Saturday 23rd February was our zine and book day and along came the Feminist Library (who have been going for over 30 years with a huge archive of material over in Waterloo) with spare copies of vintage ‘Spare Rib’ magazine and ‘Feminist Review’ as well as all sorts of newsletters, badges and more (their ‘Riots not Diets’ magnet now permanently on my fridge door!) We had copies of the Organ zine and Albaze! fanzines from the Riot Grrrl era, and new Albaze! Book, as well as current 2013 zines from Girls Get Busy Zine and hand made one off zines that people brought in to display. The gallery was alive with art and words and I loved it!
I also loved the little corner of the gallery where we had a Riot Grrrl notice board which featured the vibrant Polaroid artwork of Consuelo Giorgi as well as loads of flyers, gig info, an interview with Bikini Kill courtesy of Val Pheonix, a printed online diary from Linus (“Linus were one of the bands who really did lots, organised lots, they’re all but forgotten now…I think his diary tells the story of those times in London rather well” -Organ)) as well as zine info, lots of free badges, bags and so much more, there was always something new to look at and find out about. It was vibrant, full of colour and information and the real ethos of Riot Grrrl was alive; the doing, the sharing, the creating.
And then it was over… but however sad I felt at the show being brought down it really was brilliant to be around all the artwork whilst looking after the show, I never got bored and found it constantly inspiring, seeing new things each day. I was particularly pleased that the show featured a range of different art disciplines as well; performance, painting, video, prints, sculpture, written word, textiles… seems our creative outputs and expressions are taking every form possible.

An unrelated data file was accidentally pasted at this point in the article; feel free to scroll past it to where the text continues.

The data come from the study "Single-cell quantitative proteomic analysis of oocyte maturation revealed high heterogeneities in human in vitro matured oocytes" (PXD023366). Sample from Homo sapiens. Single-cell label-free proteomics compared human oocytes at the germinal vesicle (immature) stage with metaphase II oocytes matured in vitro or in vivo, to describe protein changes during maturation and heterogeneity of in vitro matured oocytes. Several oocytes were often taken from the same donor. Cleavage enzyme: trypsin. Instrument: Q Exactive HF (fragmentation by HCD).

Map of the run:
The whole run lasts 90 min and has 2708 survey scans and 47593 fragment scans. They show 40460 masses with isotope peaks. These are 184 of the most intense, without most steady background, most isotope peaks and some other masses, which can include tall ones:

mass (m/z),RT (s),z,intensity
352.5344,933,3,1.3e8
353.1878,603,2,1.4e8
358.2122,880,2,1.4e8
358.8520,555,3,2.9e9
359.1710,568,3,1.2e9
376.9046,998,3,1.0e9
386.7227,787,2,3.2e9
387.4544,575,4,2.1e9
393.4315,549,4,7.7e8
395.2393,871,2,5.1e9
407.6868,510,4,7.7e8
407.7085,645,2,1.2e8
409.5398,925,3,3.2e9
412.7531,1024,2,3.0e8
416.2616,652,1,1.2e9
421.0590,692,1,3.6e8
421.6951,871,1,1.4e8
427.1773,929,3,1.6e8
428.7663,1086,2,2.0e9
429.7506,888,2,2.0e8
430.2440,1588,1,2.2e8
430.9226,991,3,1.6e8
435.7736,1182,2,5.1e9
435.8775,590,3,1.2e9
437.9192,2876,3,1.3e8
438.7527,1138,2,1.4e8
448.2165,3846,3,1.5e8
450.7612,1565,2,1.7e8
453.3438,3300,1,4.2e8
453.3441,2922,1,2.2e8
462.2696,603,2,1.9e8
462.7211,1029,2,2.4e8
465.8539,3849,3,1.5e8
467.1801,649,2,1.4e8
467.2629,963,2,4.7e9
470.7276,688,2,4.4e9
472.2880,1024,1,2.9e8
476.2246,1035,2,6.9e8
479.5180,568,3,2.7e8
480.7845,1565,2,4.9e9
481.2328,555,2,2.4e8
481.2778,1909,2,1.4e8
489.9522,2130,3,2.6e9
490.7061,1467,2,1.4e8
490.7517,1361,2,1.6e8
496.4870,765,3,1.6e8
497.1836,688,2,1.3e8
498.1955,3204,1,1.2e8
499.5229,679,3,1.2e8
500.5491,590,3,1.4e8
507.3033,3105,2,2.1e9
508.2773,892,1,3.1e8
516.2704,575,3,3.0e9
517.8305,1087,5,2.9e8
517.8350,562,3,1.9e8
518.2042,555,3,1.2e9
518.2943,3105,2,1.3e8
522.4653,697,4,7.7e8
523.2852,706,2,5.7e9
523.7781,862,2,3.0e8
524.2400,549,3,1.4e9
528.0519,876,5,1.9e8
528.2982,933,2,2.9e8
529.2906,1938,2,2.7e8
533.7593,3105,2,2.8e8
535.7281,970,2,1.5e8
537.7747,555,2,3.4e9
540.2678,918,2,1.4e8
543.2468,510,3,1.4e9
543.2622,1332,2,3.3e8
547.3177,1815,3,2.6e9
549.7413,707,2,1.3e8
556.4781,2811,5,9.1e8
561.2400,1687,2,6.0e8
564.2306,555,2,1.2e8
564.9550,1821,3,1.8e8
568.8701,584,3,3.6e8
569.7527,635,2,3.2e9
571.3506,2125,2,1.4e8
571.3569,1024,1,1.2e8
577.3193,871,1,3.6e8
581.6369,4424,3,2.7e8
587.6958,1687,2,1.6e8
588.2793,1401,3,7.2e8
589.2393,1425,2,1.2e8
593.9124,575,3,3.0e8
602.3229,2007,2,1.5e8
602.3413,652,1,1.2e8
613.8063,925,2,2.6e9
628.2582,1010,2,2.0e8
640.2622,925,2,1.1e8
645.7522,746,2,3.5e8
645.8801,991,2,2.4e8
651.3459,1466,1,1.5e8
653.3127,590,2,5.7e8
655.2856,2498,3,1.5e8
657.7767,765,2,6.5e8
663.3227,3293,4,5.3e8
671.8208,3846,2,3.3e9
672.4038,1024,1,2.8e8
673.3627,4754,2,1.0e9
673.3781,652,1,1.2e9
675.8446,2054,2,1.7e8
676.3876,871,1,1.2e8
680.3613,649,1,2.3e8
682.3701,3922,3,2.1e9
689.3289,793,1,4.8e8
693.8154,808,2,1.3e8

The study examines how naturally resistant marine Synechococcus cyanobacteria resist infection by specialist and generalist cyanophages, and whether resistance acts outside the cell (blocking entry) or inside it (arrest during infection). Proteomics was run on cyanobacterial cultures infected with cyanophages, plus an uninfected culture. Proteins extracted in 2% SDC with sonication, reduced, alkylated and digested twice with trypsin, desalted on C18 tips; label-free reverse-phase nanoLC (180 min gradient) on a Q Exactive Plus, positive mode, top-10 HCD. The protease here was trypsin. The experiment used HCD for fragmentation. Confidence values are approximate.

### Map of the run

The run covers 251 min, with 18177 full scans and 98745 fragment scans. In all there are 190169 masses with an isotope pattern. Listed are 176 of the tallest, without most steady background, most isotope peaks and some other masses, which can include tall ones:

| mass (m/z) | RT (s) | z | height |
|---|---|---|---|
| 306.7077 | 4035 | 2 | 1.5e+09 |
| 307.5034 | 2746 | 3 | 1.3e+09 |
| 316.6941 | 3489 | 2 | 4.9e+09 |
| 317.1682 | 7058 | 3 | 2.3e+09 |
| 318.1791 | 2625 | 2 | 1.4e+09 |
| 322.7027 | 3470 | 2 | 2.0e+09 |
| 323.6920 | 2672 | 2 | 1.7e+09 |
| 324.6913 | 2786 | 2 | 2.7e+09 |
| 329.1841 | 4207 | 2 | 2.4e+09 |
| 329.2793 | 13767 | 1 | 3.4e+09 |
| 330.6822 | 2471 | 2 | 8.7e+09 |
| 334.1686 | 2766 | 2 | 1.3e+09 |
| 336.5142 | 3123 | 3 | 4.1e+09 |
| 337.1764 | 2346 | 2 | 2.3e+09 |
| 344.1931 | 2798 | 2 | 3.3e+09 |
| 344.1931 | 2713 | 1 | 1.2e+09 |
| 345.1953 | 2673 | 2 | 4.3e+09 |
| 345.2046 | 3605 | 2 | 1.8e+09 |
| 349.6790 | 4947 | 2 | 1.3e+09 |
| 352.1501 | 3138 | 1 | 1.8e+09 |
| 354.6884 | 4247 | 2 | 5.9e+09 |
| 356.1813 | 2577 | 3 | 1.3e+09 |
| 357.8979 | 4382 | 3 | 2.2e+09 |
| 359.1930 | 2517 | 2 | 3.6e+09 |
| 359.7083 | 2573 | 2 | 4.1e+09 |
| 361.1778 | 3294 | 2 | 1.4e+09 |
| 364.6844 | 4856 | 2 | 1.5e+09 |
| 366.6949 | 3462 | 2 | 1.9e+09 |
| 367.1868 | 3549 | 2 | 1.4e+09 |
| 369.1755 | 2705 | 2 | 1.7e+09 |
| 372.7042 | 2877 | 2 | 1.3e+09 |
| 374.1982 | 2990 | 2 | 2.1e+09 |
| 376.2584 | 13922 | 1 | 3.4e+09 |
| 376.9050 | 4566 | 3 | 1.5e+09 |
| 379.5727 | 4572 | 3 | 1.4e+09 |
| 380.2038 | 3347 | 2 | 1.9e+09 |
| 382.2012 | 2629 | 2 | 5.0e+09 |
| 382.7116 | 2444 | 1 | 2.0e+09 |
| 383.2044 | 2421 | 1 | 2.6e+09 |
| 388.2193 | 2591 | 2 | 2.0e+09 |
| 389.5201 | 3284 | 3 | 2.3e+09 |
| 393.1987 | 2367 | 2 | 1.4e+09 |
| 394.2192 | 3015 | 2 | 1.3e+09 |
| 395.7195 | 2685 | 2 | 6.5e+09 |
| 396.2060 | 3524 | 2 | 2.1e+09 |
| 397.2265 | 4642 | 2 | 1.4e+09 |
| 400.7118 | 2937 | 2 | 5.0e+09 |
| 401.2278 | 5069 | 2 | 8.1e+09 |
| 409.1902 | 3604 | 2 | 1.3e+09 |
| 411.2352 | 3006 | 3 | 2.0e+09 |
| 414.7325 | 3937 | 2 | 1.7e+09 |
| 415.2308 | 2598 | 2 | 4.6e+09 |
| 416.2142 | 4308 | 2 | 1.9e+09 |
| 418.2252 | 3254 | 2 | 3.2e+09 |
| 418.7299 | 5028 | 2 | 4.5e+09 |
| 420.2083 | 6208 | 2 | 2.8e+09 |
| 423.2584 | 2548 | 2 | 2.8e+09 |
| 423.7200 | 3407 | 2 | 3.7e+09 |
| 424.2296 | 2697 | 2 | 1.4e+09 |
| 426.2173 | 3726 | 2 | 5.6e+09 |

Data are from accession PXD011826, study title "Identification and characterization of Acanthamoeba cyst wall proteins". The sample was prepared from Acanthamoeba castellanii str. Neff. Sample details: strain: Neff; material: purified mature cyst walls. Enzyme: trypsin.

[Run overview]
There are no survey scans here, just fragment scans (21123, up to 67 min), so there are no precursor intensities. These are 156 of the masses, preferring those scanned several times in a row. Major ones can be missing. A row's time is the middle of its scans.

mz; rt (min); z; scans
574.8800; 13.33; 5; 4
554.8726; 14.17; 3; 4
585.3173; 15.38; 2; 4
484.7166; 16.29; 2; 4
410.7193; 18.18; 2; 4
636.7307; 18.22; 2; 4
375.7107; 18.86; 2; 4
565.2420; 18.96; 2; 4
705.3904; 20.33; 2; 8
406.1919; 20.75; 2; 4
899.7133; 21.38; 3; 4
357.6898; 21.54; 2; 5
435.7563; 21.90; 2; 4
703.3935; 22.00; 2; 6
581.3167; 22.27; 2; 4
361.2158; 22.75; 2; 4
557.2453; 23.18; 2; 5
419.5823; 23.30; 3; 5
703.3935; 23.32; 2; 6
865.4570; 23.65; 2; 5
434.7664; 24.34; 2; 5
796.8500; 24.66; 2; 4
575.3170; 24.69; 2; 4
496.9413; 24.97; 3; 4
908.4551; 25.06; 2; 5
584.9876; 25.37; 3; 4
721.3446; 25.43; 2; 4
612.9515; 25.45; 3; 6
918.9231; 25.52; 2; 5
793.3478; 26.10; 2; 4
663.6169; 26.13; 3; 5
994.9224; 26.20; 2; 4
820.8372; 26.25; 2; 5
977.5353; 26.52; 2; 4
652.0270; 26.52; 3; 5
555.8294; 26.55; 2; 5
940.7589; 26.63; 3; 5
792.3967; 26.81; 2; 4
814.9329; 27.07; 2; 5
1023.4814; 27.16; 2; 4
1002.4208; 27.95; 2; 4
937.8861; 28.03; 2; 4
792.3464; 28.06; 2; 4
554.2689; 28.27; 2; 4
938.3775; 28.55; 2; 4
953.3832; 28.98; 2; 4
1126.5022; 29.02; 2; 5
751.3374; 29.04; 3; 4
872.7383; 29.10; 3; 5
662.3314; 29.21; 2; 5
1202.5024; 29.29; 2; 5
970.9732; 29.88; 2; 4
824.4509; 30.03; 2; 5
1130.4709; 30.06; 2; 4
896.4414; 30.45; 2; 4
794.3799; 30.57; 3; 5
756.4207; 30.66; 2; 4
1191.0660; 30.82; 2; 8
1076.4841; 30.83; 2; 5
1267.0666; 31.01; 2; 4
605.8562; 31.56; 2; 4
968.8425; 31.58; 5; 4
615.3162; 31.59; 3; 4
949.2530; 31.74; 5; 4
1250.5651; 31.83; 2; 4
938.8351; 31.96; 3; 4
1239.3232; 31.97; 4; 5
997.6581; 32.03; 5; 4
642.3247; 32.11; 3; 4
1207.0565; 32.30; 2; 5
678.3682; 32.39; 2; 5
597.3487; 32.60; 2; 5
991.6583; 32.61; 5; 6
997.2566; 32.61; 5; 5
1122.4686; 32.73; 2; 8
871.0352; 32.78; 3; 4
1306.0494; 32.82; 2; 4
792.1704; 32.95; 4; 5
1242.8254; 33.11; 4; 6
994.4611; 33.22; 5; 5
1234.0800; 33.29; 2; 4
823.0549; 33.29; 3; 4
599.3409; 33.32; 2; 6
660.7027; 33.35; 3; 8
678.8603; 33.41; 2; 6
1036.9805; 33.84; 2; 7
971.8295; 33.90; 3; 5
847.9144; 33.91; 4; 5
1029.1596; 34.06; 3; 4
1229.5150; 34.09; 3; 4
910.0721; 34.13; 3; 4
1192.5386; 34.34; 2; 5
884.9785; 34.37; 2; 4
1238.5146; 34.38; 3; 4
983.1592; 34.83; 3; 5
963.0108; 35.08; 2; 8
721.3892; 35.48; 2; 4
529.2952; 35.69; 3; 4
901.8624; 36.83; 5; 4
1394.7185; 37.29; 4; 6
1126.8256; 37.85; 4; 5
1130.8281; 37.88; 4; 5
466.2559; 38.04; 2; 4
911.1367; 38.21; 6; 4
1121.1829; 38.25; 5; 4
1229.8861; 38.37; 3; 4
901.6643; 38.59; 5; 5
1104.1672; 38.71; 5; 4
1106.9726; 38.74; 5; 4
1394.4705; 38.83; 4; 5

The overwhelming response to this exhibition from the artists involved to visitors to the show, is that there are still very real, very serious, issues that people want to engage with. The question now is how do we continue and would artists like to be involved? I would love to find a way of continuing the positive vibe and energy of this show into more, more sharing, more creativity, more collaborations…. How do we continue to be heard? A YEASTIE GIRLS group show each year? A YEASTIE GIRLS online presence? A space to perform, to show our art, ideas to share? Answers on a postcard please firstname.lastname@example.org (watch this space…)
And finally, a big big THANK YOU to all the artists involved, it was a genuine pleasure to show your work and share the walls with you; AGATA CARDOSO, AMANDA BURNS, ANDREW AIRD, BEATRIZ DIAZ, BEX MASSEY, BLANCA HADDAD, BRIGHTSIDE, CARLA PERERA, CONSUELO CELLUZZI, CONSUELO GIORGI, THE CUNTESS, ELLIE GREEN, EMMA BUGGY, FIONA DENT, GEMMA DONOVAN, JONI BELARUSKI, JULIA MADDISON, KELDA STORM, LUCY MACIEIRA, ODETTE FARRELL, SEAN WORRALL, SHARON REEVES, TINSEL EDWARDS, TRACEY MOBERLY, TWINKLE TROUGHTON, VAL PHOENIX and ZOE CROSSE.
Thanks, EMMA HARVEY
“you’re a bright little candle in a naughty world” (said the woman who told me about the feminist marches she took part in during the 70’s in London)
“I really really like the subtle humour and the so what attitude, I was expecting nothing hot headed feminist anger but the artists have been far better than that with it, really pleased I came”
“I would just like to thank you lovely folks at Vyner Street for having me take part in the fantastic Yeastie Girls exhibition. A great night on Thursday and a fabulous exhibition it is. Good luck with it.”
“Had a fantastic night for the opening on thursday, thank you for the opportunity to participate and see such amazing work and meet some crazy fantastic people!!”
“Thank you for last night and inviting me to exhibit with you – had a ball!”
“The Yeastie Girls show is a really clever bit of curation; subtle & thought provoking.”